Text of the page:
The advantage of CSP: storage

“Most mines run 24/7,” says Georgis. “The actual mining operations are very capital intensive, so it just makes economic sense to have multiple shifts running day and night.”

This is a key point about mining for the CSP industry. Mines need extremely reliable power, continuously.

“If the power shuts down for any reason then the mining operations stop, but it doesn’t mean you can turn it back on five minutes later,” he explains. “It can take a long time to bring up all of the machinery and get it back up online and operating; just like a power plant. It’s much more efficient to run 24/7; not stopping and starting.”

This is the biggest concern chaining the mining industry to more expensive diesel.

“The opportunity costs of foregone mining production are substantial, favouring lower risk conventional generation over renewable energy, which may pose reliability and intermittency concerns,” says Reg Howard-Smith, chief executive of the Chamber of Minerals and Energy of Western Australia.

SolarReserve would include a small auxiliary salt heater run on diesel to offer a backup in case of a power shortfall due to maintenance or extended winter weather, to bring the salt temperature back up to the 560 C needed. This option would be used well under 10 percent of the time to heat the salt and produce power.

The sales target is small mines in more isolated regions like Western Australia; that need about 30MW of energy, but need it day and night, and need to be able to move it after the mine is depleted.

Nearly everything re-deployable

Although their “M” class design is still underway, Georgis believes that only the storage tanks might turn out to not be re-deployable. The tanks are carbon steel and stainless steel and the base is a concrete pad. The molten salt could be redeployed.

The very high-precision heliostats are engineered to last 30 years, and he foresees no problem transporting them.

“That glass, with the reflectivity we require, is extremely durable in very harsh conditions, so that’s not one of our concerns,” he says. “And steam turbines are already moved around, because there’s an active market for second-hand steam turbines.”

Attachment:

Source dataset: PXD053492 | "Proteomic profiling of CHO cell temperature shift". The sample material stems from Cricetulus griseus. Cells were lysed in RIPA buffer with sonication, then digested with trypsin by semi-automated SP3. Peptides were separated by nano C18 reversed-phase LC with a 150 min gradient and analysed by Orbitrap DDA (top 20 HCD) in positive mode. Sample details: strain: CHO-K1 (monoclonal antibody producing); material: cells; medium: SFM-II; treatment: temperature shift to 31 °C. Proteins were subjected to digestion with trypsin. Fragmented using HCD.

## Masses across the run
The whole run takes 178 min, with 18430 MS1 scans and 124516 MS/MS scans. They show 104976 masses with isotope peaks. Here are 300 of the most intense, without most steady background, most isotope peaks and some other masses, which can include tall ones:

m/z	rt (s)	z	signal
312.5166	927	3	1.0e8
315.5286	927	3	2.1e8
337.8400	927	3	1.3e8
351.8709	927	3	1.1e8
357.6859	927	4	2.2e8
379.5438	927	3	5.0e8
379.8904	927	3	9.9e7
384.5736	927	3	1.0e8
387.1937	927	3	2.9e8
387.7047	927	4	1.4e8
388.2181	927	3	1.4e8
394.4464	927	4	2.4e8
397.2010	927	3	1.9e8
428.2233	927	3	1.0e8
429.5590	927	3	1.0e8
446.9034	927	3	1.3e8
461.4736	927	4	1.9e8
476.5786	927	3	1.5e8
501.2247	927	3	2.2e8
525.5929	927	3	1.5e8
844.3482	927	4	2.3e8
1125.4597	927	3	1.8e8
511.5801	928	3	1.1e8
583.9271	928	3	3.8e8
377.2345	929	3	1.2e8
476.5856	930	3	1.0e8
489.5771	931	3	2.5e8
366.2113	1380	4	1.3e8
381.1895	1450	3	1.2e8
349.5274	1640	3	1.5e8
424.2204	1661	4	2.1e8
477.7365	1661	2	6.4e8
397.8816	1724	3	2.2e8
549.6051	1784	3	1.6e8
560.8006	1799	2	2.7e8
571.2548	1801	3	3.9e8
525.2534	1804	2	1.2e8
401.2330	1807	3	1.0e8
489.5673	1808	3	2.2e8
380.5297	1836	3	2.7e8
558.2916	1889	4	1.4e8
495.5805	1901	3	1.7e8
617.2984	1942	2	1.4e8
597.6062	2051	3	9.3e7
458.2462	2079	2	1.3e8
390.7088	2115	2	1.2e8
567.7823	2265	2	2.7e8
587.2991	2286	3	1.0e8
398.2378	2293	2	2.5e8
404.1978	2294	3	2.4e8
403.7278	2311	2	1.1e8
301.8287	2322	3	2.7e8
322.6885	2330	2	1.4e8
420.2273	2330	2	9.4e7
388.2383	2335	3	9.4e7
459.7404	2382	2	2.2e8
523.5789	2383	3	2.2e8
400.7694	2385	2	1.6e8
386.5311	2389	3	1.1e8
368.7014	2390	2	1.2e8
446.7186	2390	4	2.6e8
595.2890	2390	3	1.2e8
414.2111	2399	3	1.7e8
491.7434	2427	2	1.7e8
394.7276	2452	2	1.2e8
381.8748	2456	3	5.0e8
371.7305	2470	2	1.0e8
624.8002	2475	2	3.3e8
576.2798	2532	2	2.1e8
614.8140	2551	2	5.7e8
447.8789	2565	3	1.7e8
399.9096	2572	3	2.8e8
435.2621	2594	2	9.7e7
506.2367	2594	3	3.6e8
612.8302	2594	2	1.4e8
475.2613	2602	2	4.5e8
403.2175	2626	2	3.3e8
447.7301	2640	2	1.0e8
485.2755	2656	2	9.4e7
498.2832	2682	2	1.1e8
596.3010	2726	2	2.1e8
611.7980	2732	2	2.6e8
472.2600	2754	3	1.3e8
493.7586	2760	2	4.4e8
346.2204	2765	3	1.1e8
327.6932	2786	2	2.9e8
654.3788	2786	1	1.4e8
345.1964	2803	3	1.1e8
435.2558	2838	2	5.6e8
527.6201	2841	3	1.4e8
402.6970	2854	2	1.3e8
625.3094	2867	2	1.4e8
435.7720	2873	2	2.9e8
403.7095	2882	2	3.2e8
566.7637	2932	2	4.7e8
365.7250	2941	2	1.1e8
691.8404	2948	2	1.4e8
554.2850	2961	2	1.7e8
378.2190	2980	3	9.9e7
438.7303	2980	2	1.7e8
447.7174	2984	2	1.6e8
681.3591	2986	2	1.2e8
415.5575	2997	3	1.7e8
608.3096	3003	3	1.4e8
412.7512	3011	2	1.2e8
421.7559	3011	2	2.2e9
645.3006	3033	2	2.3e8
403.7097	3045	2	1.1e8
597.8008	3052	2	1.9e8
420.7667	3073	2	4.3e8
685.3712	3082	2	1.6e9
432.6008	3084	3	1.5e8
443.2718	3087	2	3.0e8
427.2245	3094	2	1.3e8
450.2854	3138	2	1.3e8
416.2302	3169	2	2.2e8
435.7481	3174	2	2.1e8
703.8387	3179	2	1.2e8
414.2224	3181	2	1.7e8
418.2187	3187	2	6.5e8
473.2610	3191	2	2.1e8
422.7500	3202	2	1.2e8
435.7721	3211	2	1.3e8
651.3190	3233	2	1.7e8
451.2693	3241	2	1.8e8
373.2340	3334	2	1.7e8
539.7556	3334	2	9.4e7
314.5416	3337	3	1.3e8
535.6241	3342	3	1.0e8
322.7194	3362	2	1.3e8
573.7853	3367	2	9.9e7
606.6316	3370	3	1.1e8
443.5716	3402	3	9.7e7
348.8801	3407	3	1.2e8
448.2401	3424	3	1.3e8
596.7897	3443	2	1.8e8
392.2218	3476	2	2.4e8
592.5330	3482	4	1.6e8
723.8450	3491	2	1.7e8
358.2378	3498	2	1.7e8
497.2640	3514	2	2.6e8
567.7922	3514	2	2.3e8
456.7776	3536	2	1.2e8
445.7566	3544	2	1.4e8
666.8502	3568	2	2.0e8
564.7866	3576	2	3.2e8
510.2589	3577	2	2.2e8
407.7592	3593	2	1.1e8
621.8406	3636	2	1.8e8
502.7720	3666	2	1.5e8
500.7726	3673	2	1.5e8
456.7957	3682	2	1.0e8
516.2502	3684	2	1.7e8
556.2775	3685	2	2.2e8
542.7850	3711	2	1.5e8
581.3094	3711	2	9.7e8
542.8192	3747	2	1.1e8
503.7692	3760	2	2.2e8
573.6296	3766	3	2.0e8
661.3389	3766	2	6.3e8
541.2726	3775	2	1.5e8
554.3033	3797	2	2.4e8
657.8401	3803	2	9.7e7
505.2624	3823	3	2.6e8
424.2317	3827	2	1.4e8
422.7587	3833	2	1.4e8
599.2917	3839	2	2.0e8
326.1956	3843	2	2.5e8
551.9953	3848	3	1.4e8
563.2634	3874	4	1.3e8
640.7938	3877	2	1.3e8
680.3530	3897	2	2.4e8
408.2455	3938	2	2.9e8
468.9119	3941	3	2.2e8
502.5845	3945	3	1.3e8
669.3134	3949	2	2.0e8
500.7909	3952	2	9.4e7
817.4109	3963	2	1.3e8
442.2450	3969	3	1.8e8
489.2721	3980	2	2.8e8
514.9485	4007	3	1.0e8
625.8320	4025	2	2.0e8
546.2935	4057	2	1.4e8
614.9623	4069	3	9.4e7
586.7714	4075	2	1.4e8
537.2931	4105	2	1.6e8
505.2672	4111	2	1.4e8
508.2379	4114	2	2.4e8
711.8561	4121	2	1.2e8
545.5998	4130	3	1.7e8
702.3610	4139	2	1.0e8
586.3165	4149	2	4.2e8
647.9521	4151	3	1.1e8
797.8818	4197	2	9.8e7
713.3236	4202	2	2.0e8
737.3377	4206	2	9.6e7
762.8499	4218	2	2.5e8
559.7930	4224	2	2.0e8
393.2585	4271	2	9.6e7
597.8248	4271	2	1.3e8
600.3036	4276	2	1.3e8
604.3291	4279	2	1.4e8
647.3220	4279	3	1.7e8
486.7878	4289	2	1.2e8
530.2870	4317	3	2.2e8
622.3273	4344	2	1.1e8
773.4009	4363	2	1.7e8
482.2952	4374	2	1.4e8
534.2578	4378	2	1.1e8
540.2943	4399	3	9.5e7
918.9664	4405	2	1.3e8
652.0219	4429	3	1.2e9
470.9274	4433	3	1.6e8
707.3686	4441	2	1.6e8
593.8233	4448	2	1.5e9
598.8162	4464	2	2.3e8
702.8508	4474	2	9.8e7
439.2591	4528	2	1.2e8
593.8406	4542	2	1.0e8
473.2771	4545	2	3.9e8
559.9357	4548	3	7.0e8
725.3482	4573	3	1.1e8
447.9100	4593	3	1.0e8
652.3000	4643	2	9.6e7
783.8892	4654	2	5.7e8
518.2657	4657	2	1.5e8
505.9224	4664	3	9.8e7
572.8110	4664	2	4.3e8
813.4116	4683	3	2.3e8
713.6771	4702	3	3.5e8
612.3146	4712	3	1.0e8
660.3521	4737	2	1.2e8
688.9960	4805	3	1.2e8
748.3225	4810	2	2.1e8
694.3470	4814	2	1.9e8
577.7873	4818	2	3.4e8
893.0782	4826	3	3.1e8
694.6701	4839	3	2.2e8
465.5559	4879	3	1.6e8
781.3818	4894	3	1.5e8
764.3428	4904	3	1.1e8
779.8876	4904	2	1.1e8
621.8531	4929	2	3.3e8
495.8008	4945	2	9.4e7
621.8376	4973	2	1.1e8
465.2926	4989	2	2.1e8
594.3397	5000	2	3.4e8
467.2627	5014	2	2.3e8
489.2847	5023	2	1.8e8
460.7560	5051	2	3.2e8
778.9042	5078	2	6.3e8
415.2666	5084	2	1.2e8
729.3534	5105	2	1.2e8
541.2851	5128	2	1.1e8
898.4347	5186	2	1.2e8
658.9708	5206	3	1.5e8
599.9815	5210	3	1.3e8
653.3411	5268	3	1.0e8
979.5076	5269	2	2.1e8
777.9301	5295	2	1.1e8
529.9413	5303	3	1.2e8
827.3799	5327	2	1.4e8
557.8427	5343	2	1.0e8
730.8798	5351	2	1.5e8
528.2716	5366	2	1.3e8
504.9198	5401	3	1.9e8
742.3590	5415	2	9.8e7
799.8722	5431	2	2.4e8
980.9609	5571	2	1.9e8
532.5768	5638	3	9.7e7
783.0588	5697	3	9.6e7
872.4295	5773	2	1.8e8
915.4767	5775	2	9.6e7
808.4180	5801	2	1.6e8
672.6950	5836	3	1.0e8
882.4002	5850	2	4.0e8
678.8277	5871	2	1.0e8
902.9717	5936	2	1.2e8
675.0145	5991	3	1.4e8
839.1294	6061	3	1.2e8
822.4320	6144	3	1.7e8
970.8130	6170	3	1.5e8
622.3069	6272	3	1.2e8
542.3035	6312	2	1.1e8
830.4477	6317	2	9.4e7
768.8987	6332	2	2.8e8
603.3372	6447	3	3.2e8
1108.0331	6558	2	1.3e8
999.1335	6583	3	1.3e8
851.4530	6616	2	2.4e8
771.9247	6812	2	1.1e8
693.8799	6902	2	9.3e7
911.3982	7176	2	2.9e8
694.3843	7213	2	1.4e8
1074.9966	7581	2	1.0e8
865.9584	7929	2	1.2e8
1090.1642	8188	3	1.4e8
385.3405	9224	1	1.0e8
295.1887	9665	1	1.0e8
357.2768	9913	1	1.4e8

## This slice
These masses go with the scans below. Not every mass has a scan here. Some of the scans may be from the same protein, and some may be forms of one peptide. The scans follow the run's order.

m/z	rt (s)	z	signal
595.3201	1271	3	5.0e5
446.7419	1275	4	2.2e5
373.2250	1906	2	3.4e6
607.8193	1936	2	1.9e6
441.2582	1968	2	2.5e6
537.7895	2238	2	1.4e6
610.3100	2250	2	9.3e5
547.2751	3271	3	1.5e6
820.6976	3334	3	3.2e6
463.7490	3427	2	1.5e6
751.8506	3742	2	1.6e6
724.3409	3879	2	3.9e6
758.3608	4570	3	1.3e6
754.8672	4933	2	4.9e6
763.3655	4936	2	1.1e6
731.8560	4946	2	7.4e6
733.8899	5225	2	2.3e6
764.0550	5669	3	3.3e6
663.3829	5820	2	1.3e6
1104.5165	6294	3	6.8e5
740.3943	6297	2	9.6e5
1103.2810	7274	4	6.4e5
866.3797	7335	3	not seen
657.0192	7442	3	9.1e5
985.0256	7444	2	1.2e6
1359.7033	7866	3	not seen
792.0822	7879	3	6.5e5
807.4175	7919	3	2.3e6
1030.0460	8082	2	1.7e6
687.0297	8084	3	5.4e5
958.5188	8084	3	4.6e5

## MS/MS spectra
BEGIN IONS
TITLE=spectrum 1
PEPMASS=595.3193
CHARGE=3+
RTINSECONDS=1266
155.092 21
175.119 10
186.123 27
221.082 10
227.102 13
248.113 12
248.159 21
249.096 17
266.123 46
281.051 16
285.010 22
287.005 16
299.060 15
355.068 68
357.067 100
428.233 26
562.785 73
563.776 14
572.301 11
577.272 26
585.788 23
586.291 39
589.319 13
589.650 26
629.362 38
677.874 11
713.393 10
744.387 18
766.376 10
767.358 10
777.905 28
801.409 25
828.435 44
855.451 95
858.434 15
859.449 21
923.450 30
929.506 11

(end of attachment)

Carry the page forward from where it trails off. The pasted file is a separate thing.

“We’d have to look at the steam generation system and the piping; whether or not that could be disassembled and reassembled,” he adds. “We have engineering work to do but we definitely have resources working on it and we’re progressing the design and the concept.”

Preexisting infrastructure enables re-deployment

It might seem incredible to imagine uprooting and transporting a CSP plant, even disassembled, but the mining industry routinely operates on a much larger-than-life size scale. Clifton Mining, for example, uses several 250MW diesel generators, and runs its mining equipment on 440 volts.

“The biggest draw is processing the ore, and the second is underground ventilation,” says one Australian mining industry insider. At their off-grid sites, diesel also powers “a small town” of office buildings.

The extraction itself is done by huge heavy vehicles and machines powered with petrol. As a result, there is a huge infrastructure already, with roads capable of supporting convoys of gigantic mining machinery.

One of the prime regions for CSP-powered mining that SolarReserve is targeting is Western Australia, where they would be able to simply piggyback on that gigantic infrastructure system already in place, bringing the disassembled CSP plant in from sea on existing roads that the mining industry uses to transport metals out to the coast for export.

“Western Australia has excellent renewable energy resources, particularly solar resources, in the state’s primary mining regions such as the Pilbara, Mid-West and Goldfields,” says Howard-Smith.

“The development of scalable, transportable and more cost competitive CSP technologies in the future has the potential to make CSP very competitive.”

To comment on this article, write to the author Susan Kraemer.